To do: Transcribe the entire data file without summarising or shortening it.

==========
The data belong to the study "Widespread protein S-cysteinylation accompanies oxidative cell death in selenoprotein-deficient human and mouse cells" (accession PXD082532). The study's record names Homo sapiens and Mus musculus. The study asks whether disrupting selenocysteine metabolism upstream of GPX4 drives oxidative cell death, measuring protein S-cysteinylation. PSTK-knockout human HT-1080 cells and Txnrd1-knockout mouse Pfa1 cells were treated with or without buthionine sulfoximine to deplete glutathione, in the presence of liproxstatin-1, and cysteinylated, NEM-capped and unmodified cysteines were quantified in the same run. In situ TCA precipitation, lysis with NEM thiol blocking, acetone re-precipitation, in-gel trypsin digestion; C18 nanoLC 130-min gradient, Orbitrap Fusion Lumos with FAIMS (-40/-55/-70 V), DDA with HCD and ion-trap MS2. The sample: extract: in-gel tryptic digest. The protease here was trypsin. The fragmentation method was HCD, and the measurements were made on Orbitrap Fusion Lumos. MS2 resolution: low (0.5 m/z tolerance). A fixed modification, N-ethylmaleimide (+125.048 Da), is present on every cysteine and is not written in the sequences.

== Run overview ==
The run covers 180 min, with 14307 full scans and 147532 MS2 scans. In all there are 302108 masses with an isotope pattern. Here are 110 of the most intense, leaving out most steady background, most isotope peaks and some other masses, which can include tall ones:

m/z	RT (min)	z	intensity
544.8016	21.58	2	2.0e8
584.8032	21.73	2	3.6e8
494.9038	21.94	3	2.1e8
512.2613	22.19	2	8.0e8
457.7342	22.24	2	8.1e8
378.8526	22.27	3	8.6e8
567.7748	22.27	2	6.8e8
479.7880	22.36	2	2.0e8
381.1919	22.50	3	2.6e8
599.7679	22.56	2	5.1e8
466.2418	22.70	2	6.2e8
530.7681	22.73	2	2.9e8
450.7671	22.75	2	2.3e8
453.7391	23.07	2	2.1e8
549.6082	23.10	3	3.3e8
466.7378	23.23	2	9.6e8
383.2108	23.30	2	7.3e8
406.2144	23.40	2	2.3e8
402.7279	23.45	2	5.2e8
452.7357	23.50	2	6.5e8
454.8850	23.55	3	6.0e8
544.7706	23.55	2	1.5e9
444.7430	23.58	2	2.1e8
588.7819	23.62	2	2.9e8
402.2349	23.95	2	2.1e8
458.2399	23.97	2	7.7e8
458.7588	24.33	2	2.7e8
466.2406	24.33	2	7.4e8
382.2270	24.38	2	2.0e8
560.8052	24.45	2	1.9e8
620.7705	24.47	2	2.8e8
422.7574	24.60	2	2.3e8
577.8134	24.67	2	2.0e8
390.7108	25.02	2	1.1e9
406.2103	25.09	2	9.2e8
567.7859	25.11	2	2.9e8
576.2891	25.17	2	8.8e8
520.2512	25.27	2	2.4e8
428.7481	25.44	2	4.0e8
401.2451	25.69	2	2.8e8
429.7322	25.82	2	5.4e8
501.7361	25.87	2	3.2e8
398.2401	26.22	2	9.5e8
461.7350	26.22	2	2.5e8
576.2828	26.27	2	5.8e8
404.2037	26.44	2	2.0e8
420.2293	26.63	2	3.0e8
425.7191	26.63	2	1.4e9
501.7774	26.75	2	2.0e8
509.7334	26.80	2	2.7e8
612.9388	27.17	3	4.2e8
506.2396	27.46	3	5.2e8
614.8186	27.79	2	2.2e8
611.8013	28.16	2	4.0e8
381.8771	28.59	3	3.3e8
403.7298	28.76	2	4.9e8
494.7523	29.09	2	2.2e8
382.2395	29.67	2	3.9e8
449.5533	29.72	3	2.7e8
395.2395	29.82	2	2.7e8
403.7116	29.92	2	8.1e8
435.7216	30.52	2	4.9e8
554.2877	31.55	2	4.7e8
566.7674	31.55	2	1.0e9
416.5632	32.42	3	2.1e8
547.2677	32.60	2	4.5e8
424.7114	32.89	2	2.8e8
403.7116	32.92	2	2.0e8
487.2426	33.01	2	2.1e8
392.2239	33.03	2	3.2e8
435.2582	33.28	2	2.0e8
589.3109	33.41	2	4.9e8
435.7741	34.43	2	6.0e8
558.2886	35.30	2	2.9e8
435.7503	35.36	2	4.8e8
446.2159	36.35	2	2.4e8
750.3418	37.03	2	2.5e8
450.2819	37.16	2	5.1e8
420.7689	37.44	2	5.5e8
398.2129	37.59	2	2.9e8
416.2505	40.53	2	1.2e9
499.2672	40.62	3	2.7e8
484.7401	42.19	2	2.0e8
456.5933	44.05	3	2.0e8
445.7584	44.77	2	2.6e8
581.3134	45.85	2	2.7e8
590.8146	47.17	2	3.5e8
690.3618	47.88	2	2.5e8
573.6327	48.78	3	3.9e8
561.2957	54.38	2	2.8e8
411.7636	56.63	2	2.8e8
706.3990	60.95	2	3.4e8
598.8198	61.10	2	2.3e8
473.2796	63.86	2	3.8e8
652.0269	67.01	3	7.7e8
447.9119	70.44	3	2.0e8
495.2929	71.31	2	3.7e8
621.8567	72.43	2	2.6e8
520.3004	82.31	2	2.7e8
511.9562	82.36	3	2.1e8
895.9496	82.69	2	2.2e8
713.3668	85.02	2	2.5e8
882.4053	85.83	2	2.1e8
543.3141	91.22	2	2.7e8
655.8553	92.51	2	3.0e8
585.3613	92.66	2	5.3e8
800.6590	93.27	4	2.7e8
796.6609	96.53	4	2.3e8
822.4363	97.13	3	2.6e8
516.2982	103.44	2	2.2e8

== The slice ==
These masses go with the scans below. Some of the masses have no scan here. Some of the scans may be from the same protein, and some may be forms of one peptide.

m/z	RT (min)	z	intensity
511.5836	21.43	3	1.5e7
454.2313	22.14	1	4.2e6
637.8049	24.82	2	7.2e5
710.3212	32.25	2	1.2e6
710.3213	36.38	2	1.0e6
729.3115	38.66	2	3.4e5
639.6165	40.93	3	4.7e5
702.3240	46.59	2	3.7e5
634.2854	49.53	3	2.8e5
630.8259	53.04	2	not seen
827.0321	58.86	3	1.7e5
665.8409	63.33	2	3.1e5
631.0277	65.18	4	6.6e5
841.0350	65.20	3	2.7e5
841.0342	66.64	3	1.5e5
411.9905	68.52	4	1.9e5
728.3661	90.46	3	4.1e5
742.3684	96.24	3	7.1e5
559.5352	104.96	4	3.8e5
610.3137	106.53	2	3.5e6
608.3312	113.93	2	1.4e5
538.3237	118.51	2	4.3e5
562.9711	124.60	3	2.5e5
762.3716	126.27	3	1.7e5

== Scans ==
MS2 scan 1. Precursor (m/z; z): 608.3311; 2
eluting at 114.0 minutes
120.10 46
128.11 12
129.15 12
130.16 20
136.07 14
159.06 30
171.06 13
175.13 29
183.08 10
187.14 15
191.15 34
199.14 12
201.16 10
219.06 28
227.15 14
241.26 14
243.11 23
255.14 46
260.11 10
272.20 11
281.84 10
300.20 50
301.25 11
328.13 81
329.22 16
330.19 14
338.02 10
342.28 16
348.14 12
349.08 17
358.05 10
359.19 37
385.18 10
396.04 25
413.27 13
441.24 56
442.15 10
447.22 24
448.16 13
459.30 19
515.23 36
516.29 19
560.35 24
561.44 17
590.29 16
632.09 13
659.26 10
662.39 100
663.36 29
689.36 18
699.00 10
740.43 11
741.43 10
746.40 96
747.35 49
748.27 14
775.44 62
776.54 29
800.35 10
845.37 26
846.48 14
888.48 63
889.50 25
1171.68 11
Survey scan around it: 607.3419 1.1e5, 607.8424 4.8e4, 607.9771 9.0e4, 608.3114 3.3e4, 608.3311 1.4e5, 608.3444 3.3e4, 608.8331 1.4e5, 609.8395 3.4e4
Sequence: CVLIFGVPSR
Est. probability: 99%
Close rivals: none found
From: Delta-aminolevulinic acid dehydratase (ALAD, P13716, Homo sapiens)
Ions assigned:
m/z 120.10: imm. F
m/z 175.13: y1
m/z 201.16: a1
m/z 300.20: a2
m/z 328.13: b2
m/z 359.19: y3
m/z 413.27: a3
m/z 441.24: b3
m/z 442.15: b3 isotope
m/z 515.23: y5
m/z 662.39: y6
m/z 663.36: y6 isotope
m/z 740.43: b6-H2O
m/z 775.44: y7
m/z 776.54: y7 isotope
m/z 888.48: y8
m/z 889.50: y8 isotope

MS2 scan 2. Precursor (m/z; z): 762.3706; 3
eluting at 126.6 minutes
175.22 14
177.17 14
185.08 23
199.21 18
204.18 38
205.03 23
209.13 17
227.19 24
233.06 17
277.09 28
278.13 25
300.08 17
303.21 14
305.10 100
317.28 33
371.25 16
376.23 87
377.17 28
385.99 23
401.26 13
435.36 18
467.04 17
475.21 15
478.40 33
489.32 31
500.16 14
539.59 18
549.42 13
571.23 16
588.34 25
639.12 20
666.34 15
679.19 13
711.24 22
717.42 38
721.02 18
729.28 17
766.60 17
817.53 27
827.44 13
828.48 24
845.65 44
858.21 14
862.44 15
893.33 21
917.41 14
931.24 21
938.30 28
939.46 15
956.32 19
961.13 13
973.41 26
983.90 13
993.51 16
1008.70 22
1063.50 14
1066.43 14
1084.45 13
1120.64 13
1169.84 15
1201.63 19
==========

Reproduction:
The data belong to the study "Widespread protein S-cysteinylation accompanies oxidative cell death in selenoprotein-deficient human and mouse cells" (accession PXD082532). The study's record names Homo sapiens and Mus musculus. The study asks whether disrupting selenocysteine metabolism upstream of GPX4 drives oxidative cell death, measuring protein S-cysteinylation. PSTK-knockout human HT-1080 cells and Txnrd1-knockout mouse Pfa1 cells were treated with or without buthionine sulfoximine to deplete glutathione, in the presence of liproxstatin-1, and cysteinylated, NEM-capped and unmodified cysteines were quantified in the same run. In situ TCA precipitation, lysis with NEM thiol blocking, acetone re-precipitation, in-gel trypsin digestion; C18 nanoLC 130-min gradient, Orbitrap Fusion Lumos with FAIMS (-40/-55/-70 V), DDA with HCD and ion-trap MS2. The sample: extract: in-gel tryptic digest. The protease here was trypsin. The fragmentation method was HCD, and the measurements were made on Orbitrap Fusion Lumos. MS2 resolution: low (0.5 m/z tolerance). A fixed modification, N-ethylmaleimide (+125.048 Da), is present on every cysteine and is not written in the sequences.

== Run overview ==
The run covers 180 min, with 14307 full scans and 147532 MS2 scans. In all there are 302108 masses with an isotope pattern. Here are 110 of the most intense, leaving out most steady background, most isotope peaks and some other masses, which can include tall ones:

m/z	RT (min)	z	intensity
544.8016	21.58	2	2.0e8
584.8032	21.73	2	3.6e8
494.9038	21.94	3	2.1e8
512.2613	22.19	2	8.0e8
457.7342	22.24	2	8.1e8
378.8526	22.27	3	8.6e8
567.7748	22.27	2	6.8e8
479.7880	22.36	2	2.0e8
381.1919	22.50	3	2.6e8
599.7679	22.56	2	5.1e8
466.2418	22.70	2	6.2e8
530.7681	22.73	2	2.9e8
450.7671	22.75	2	2.3e8
453.7391	23.07	2	2.1e8
549.6082	23.10	3	3.3e8
466.7378	23.23	2	9.6e8
383.2108	23.30	2	7.3e8
406.2144	23.40	2	2.3e8
402.7279	23.45	2	5.2e8
452.7357	23.50	2	6.5e8
454.8850	23.55	3	6.0e8
544.7706	23.55	2	1.5e9
444.7430	23.58	2	2.1e8
588.7819	23.62	2	2.9e8
402.2349	23.95	2	2.1e8
458.2399	23.97	2	7.7e8
458.7588	24.33	2	2.7e8
466.2406	24.33	2	7.4e8
382.2270	24.38	2	2.0e8
560.8052	24.45	2	1.9e8
620.7705	24.47	2	2.8e8
422.7574	24.60	2	2.3e8
577.8134	24.67	2	2.0e8
390.7108	25.02	2	1.1e9
406.2103	25.09	2	9.2e8
567.7859	25.11	2	2.9e8
576.2891	25.17	2	8.8e8
520.2512	25.27	2	2.4e8
428.7481	25.44	2	4.0e8
401.2451	25.69	2	2.8e8
429.7322	25.82	2	5.4e8
501.7361	25.87	2	3.2e8
398.2401	26.22	2	9.5e8
461.7350	26.22	2	2.5e8
576.2828	26.27	2	5.8e8
404.2037	26.44	2	2.0e8
420.2293	26.63	2	3.0e8
425.7191	26.63	2	1.4e9
501.7774	26.75	2	2.0e8
509.7334	26.80	2	2.7e8
612.9388	27.17	3	4.2e8
506.2396	27.46	3	5.2e8
614.8186	27.79	2	2.2e8
611.8013	28.16	2	4.0e8
381.8771	28.59	3	3.3e8
403.7298	28.76	2	4.9e8
494.7523	29.09	2	2.2e8
382.2395	29.67	2	3.9e8
449.5533	29.72	3	2.7e8
395.2395	29.82	2	2.7e8
403.7116	29.92	2	8.1e8
435.7216	30.52	2	4.9e8
554.2877	31.55	2	4.7e8
566.7674	31.55	2	1.0e9
416.5632	32.42	3	2.1e8
547.2677	32.60	2	4.5e8
424.7114	32.89	2	2.8e8
403.7116	32.92	2	2.0e8
487.2426	33.01	2	2.1e8
392.2239	33.03	2	3.2e8
435.2582	33.28	2	2.0e8
589.3109	33.41	2	4.9e8
435.7741	34.43	2	6.0e8
558.2886	35.30	2	2.9e8
435.7503	35.36	2	4.8e8
446.2159	36.35	2	2.4e8
750.3418	37.03	2	2.5e8
450.2819	37.16	2	5.1e8
420.7689	37.44	2	5.5e8
398.2129	37.59	2	2.9e8
416.2505	40.53	2	1.2e9
499.2672	40.62	3	2.7e8
484.7401	42.19	2	2.0e8
456.5933	44.05	3	2.0e8
445.7584	44.77	2	2.6e8
581.3134	45.85	2	2.7e8
590.8146	47.17	2	3.5e8
690.3618	47.88	2	2.5e8
573.6327	48.78	3	3.9e8
561.2957	54.38	2	2.8e8
411.7636	56.63	2	2.8e8
706.3990	60.95	2	3.4e8
598.8198	61.10	2	2.3e8
473.2796	63.86	2	3.8e8
652.0269	67.01	3	7.7e8
447.9119	70.44	3	2.0e8
495.2929	71.31	2	3.7e8
621.8567	72.43	2	2.6e8
520.3004	82.31	2	2.7e8
511.9562	82.36	3	2.1e8
895.9496	82.69	2	2.2e8
713.3668	85.02	2	2.5e8
882.4053	85.83	2	2.1e8
543.3141	91.22	2	2.7e8
655.8553	92.51	2	3.0e8
585.3613	92.66	2	5.3e8
800.6590	93.27	4	2.7e8
796.6609	96.53	4	2.3e8
822.4363	97.13	3	2.6e8
516.2982	103.44	2	2.2e8

== The slice ==
These masses go with the scans below. Some of the masses have no scan here. Some of the scans may be from the same protein, and some may be forms of one peptide.

m/z	RT (min)	z	intensity
511.5836	21.43	3	1.5e7
454.2313	22.14	1	4.2e6
637.8049	24.82	2	7.2e5
710.3212	32.25	2	1.2e6
710.3213	36.38	2	1.0e6
729.3115	38.66	2	3.4e5
639.6165	40.93	3	4.7e5
702.3240	46.59	2	3.7e5
634.2854	49.53	3	2.8e5
630.8259	53.04	2	not seen
827.0321	58.86	3	1.7e5
665.8409	63.33	2	3.1e5
631.0277	65.18	4	6.6e5
841.0350	65.20	3	2.7e5
841.0342	66.64	3	1.5e5
411.9905	68.52	4	1.9e5
728.3661	90.46	3	4.1e5
742.3684	96.24	3	7.1e5
559.5352	104.96	4	3.8e5
610.3137	106.53	2	3.5e6
608.3312	113.93	2	1.4e5
538.3237	118.51	2	4.3e5
562.9711	124.60	3	2.5e5
762.3716	126.27	3	1.7e5

== Scans ==
MS2 scan 1. Precursor (m/z; z): 608.3311; 2
eluting at 114.0 minutes
120.10 46
128.11 12
129.15 12
130.16 20
136.07 14
159.06 30
171.06 13
175.13 29
183.08 10
187.14 15
191.15 34
199.14 12
201.16 10
219.06 28
227.15 14
241.26 14
243.11 23
255.14 46
260.11 10
272.20 11
281.84 10
300.20 50
301.25 11
328.13 81
329.22 16
330.19 14
338.02 10
342.28 16
348.14 12
349.08 17
358.05 10
359.19 37
385.18 10
396.04 25
413.27 13
441.24 56
442.15 10
447.22 24
448.16 13
459.30 19
515.23 36
516.29 19
560.35 24
561.44 17
590.29 16
632.09 13
659.26 10
662.39 100
663.36 29
689.36 18
699.00 10
740.43 11
741.43 10
746.40 96
747.35 49
748.27 14
775.44 62
776.54 29
800.35 10
845.37 26
846.48 14
888.48 63
889.50 25
1171.68 11
Survey scan around it: 607.3419 1.1e5, 607.8424 4.8e4, 607.9771 9.0e4, 608.3114 3.3e4, 608.3311 1.4e5, 608.3444 3.3e4, 608.8331 1.4e5, 609.8395 3.4e4
Sequence: CVLIFGVPSR
Est. probability: 99%
Close rivals: none found
From: Delta-aminolevulinic acid dehydratase (ALAD, P13716, Homo sapiens)
Ions assigned:
m/z 120.10: imm. F
m/z 175.13: y1
m/z 201.16: a1
m/z 300.20: a2
m/z 328.13: b2
m/z 359.19: y3
m/z 413.27: a3
m/z 441.24: b3
m/z 442.15: b3 isotope
m/z 515.23: y5
m/z 662.39: y6
m/z 663.36: y6 isotope
m/z 740.43: b6-H2O
m/z 775.44: y7
m/z 776.54: y7 isotope
m/z 888.48: y8
m/z 889.50: y8 isotope

MS2 scan 2. Precursor (m/z; z): 762.3706; 3
eluting at 126.6 minutes
175.22 14
177.17 14
185.08 23
199.21 18
204.18 38
205.03 23
209.13 17
227.19 24
233.06 17
277.09 28
278.13 25
300.08 17
303.21 14
305.10 100
317.28 33
371.25 16
376.23 87
377.17 28
385.99 23
401.26 13
435.36 18
467.04 17
475.21 15
478.40 33
489.32 31
500.16 14
539.59 18
549.42 13
571.23 16
588.34 25
639.12 20
666.34 15
679.19 13
711.24 22
717.42 38
721.02 18
729.28 17
766.60 17
817.53 27
827.44 13
828.48 24
845.65 44
858.21 14
862.44 15
893.33 21
917.41 14
931.24 21
938.30 28
939.46 15
956.32 19
961.13 13
973.41 26
983.90 13
993.51 16
1008.70 22
1063.50 14
1066.43 14
1084.45 13
1120.64 13
1169.84 15
1201.63 19